JACKSONVILLE, Fla. -- Hundreds of thousands of people drive past her every day without even a notice. Under the busiest freeway interchange in Jacksonville sits one of the city's oldest schools.
The Annie Lytle School has been closed for decades but a special group of people wants to keep her in the public eye and preserve her dignity.
Public School Number Four was built in 1917 and later renamed Annie Lytle School after a long time teacher and principal. The windows and doors have long since been boarded up and plants have taken over. But one group who wants to save the school is dedicated to cleaning it up and attempts to reverse the vandalism that occurs here almost weekly. "With just plywood it's hard to keep the vandals out," says Paul Bremer, a volunteer with a group that calls themselves Save Public School Number 4. "It's a mess in here and it's been vandalized for many, many years," said Bremer.
Bremer is one of a few dozen volunteers who wants the school saved. Over the years, the once ornate halls and classrooms of Annie Lytle have been overtaken with graffiti. "It's been going on for 25 years. They're probably the children of some of the people that originally put graffiti in here that are now putting graffiti in here," said Bremer.
Despite the no trespassing signs and plywood over entrances, people still make their way in, usually at night. Some post their experiences on YouTube.
Others come here for shelter.
Volunteers like Patsy Bryant remember as a little girl when Annie Lytle was a vibrant school before it closed in 1960. She wants the building to regain its dignity. "I saw it when it was in good shape and I have watched it end up like it is right now. I want to do something about it and I want this building open," said Bryant.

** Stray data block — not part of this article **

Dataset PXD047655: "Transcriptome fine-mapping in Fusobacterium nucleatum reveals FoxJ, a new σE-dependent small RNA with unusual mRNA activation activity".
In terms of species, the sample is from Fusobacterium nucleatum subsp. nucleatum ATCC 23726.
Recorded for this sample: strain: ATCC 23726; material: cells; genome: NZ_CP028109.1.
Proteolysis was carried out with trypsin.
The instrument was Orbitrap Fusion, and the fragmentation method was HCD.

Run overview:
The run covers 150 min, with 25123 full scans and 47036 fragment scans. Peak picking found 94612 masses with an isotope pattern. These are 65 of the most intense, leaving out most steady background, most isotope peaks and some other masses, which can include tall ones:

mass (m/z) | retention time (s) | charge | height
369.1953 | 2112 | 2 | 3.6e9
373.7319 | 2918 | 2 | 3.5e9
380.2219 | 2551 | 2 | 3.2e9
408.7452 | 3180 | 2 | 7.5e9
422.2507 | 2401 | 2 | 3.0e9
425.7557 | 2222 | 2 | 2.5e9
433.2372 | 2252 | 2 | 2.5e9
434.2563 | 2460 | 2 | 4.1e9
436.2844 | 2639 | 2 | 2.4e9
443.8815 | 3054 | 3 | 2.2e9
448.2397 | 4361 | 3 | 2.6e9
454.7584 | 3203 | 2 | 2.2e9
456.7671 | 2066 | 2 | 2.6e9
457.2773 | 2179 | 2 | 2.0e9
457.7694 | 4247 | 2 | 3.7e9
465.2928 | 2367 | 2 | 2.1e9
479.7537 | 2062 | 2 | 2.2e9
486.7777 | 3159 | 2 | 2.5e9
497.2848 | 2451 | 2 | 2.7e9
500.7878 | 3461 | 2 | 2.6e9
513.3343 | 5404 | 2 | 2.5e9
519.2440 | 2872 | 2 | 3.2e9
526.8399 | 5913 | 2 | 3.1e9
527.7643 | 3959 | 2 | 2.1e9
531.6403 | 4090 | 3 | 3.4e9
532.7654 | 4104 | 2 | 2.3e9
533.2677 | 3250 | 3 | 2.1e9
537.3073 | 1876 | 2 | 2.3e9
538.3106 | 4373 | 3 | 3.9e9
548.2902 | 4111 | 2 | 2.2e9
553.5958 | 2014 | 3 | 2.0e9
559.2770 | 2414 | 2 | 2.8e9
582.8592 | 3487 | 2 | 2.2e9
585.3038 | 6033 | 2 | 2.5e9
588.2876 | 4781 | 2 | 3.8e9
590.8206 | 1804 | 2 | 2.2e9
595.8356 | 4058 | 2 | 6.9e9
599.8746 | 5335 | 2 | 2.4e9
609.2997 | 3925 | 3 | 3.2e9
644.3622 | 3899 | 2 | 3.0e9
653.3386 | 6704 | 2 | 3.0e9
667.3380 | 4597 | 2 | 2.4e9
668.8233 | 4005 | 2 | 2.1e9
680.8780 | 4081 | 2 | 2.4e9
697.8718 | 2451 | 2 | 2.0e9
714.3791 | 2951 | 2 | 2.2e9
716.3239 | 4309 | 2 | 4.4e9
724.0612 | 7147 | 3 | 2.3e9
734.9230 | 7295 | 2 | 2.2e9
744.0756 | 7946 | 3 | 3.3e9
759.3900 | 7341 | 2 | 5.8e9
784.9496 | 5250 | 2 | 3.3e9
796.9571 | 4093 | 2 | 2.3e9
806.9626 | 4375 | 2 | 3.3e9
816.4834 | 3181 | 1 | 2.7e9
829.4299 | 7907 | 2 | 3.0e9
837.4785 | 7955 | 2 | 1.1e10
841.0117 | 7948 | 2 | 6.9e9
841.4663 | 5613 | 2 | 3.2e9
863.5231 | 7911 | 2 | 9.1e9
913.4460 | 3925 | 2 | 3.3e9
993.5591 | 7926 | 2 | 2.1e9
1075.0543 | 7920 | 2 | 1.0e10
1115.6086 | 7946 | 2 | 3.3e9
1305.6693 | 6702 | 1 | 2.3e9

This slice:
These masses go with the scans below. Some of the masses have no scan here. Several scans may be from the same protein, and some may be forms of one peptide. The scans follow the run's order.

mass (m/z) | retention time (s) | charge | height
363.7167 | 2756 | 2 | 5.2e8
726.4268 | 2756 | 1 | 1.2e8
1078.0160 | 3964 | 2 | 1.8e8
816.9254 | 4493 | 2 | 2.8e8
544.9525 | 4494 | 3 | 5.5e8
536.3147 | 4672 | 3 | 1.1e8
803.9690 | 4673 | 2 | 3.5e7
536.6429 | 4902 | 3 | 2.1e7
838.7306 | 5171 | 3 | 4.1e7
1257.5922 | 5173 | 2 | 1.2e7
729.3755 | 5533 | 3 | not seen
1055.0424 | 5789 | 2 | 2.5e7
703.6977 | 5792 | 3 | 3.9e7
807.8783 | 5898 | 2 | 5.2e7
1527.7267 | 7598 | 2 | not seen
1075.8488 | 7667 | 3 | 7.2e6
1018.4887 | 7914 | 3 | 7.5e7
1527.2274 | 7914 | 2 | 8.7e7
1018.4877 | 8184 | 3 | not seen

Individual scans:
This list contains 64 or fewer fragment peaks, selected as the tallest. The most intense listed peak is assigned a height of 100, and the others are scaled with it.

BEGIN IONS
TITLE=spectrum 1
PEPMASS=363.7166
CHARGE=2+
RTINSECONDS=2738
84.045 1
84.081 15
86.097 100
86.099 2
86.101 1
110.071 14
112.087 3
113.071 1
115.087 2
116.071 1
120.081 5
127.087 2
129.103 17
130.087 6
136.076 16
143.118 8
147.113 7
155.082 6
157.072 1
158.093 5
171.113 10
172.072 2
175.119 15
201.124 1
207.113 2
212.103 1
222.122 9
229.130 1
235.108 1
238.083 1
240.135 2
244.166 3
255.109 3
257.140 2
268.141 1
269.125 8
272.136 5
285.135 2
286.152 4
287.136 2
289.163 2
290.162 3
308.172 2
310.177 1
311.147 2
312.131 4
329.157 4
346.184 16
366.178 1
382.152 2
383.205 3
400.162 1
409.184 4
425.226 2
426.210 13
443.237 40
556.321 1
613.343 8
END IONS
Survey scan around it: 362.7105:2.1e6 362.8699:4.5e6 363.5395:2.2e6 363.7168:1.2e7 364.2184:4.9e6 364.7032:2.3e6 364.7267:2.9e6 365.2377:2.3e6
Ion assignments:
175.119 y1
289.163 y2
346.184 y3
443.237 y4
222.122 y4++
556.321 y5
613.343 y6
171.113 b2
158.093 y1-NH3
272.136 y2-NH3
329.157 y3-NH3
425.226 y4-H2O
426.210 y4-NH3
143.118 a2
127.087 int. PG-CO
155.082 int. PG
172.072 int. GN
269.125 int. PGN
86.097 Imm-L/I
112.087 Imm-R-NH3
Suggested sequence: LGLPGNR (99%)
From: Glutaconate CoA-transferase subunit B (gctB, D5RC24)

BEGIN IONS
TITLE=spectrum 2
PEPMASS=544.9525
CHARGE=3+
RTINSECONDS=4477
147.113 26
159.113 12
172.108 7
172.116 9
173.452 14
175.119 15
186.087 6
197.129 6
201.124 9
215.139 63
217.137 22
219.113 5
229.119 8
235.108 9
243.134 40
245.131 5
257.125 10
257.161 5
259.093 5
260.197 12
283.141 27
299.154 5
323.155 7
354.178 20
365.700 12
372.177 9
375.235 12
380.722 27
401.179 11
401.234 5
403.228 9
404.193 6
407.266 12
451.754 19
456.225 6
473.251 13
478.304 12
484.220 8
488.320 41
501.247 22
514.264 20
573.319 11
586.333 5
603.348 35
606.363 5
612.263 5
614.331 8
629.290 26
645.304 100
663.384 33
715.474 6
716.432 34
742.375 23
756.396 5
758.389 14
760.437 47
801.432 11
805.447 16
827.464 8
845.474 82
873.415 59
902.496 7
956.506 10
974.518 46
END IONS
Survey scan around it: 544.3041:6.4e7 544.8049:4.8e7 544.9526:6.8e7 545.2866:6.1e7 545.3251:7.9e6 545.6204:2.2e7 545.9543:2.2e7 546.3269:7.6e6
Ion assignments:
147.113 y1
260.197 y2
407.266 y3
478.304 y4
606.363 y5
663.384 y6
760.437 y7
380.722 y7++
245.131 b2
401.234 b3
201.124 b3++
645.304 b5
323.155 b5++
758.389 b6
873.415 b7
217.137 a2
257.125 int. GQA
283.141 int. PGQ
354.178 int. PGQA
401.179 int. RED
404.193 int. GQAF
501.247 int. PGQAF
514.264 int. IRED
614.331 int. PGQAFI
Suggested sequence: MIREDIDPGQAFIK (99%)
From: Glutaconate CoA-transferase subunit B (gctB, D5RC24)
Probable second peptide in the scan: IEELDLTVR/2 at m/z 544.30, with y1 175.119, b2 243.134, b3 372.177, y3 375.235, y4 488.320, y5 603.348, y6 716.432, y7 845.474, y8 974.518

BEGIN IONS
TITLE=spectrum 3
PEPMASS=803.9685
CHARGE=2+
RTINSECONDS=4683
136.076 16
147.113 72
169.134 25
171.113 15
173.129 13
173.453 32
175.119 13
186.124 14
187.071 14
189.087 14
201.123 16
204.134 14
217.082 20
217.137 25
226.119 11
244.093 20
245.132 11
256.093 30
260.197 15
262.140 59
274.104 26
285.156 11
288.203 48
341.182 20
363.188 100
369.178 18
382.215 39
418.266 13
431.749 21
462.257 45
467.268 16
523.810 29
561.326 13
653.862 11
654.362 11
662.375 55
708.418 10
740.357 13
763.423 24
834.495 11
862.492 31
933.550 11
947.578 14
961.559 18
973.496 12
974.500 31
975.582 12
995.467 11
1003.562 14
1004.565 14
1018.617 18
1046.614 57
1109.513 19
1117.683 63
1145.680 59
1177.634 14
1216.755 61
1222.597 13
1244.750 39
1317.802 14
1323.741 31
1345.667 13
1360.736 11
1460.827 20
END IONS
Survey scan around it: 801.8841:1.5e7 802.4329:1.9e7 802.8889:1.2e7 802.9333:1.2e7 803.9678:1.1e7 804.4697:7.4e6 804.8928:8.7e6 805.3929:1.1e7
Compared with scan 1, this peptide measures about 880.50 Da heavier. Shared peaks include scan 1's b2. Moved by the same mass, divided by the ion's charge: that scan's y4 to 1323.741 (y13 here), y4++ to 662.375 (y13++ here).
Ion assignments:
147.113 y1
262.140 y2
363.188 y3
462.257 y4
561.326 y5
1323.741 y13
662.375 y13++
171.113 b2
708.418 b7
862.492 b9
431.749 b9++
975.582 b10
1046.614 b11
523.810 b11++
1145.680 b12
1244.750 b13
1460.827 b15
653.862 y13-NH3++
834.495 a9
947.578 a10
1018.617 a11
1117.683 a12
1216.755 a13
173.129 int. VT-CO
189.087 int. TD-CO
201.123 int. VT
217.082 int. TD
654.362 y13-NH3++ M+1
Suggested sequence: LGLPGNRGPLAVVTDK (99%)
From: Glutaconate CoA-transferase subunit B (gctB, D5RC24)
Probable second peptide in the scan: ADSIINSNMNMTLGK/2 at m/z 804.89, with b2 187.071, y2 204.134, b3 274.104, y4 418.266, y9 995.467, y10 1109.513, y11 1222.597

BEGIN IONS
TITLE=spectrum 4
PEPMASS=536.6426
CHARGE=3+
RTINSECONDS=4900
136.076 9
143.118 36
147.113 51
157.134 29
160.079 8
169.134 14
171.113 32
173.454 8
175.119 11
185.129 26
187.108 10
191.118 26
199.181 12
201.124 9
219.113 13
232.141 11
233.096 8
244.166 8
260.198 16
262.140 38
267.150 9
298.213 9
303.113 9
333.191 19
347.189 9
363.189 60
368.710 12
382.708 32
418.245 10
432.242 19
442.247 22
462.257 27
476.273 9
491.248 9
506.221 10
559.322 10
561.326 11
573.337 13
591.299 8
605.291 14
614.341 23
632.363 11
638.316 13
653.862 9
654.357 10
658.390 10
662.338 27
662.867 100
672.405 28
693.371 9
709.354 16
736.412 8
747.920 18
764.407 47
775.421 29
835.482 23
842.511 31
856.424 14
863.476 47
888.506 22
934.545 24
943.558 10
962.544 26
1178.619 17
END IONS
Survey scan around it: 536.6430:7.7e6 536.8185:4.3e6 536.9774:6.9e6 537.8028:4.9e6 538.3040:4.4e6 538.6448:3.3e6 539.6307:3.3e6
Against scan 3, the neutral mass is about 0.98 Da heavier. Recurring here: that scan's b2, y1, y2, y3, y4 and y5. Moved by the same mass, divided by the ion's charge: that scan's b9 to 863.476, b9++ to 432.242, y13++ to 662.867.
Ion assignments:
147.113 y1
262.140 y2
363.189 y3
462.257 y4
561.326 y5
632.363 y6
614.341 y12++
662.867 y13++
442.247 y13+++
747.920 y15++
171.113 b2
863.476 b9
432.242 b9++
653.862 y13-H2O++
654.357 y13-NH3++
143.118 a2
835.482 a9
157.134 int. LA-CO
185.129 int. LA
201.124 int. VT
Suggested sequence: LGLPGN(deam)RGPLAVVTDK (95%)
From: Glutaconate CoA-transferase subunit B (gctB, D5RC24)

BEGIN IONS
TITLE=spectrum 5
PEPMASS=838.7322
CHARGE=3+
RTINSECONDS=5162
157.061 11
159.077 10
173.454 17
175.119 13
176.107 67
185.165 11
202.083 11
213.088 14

It's a constant fight between those who want to damage the school and those want to save it. Last year, the roof of the auditorium caught fire and this year a car smashed into the front of it. Annie Lytle is on the Jacksonville historic register and it would take city council action to tear it down. But the conservation group is confident Annie Lytle can be saved. "I'd like to see this school preserved, the easiest thing to do is to do it as a school," said Bremer.
But for now Annie Lytle remains as a century old Landmark Legend whose fate is still uncertain.
There have been efforts to turn the school into condos over the years but those plans have failed. Studies have shown to renovate it as a school would cost between $7 and $9 million dollars. Save Public School Number Four is looking for more volunteers to help clean up the building. They meet every weekend.
Here's a link to their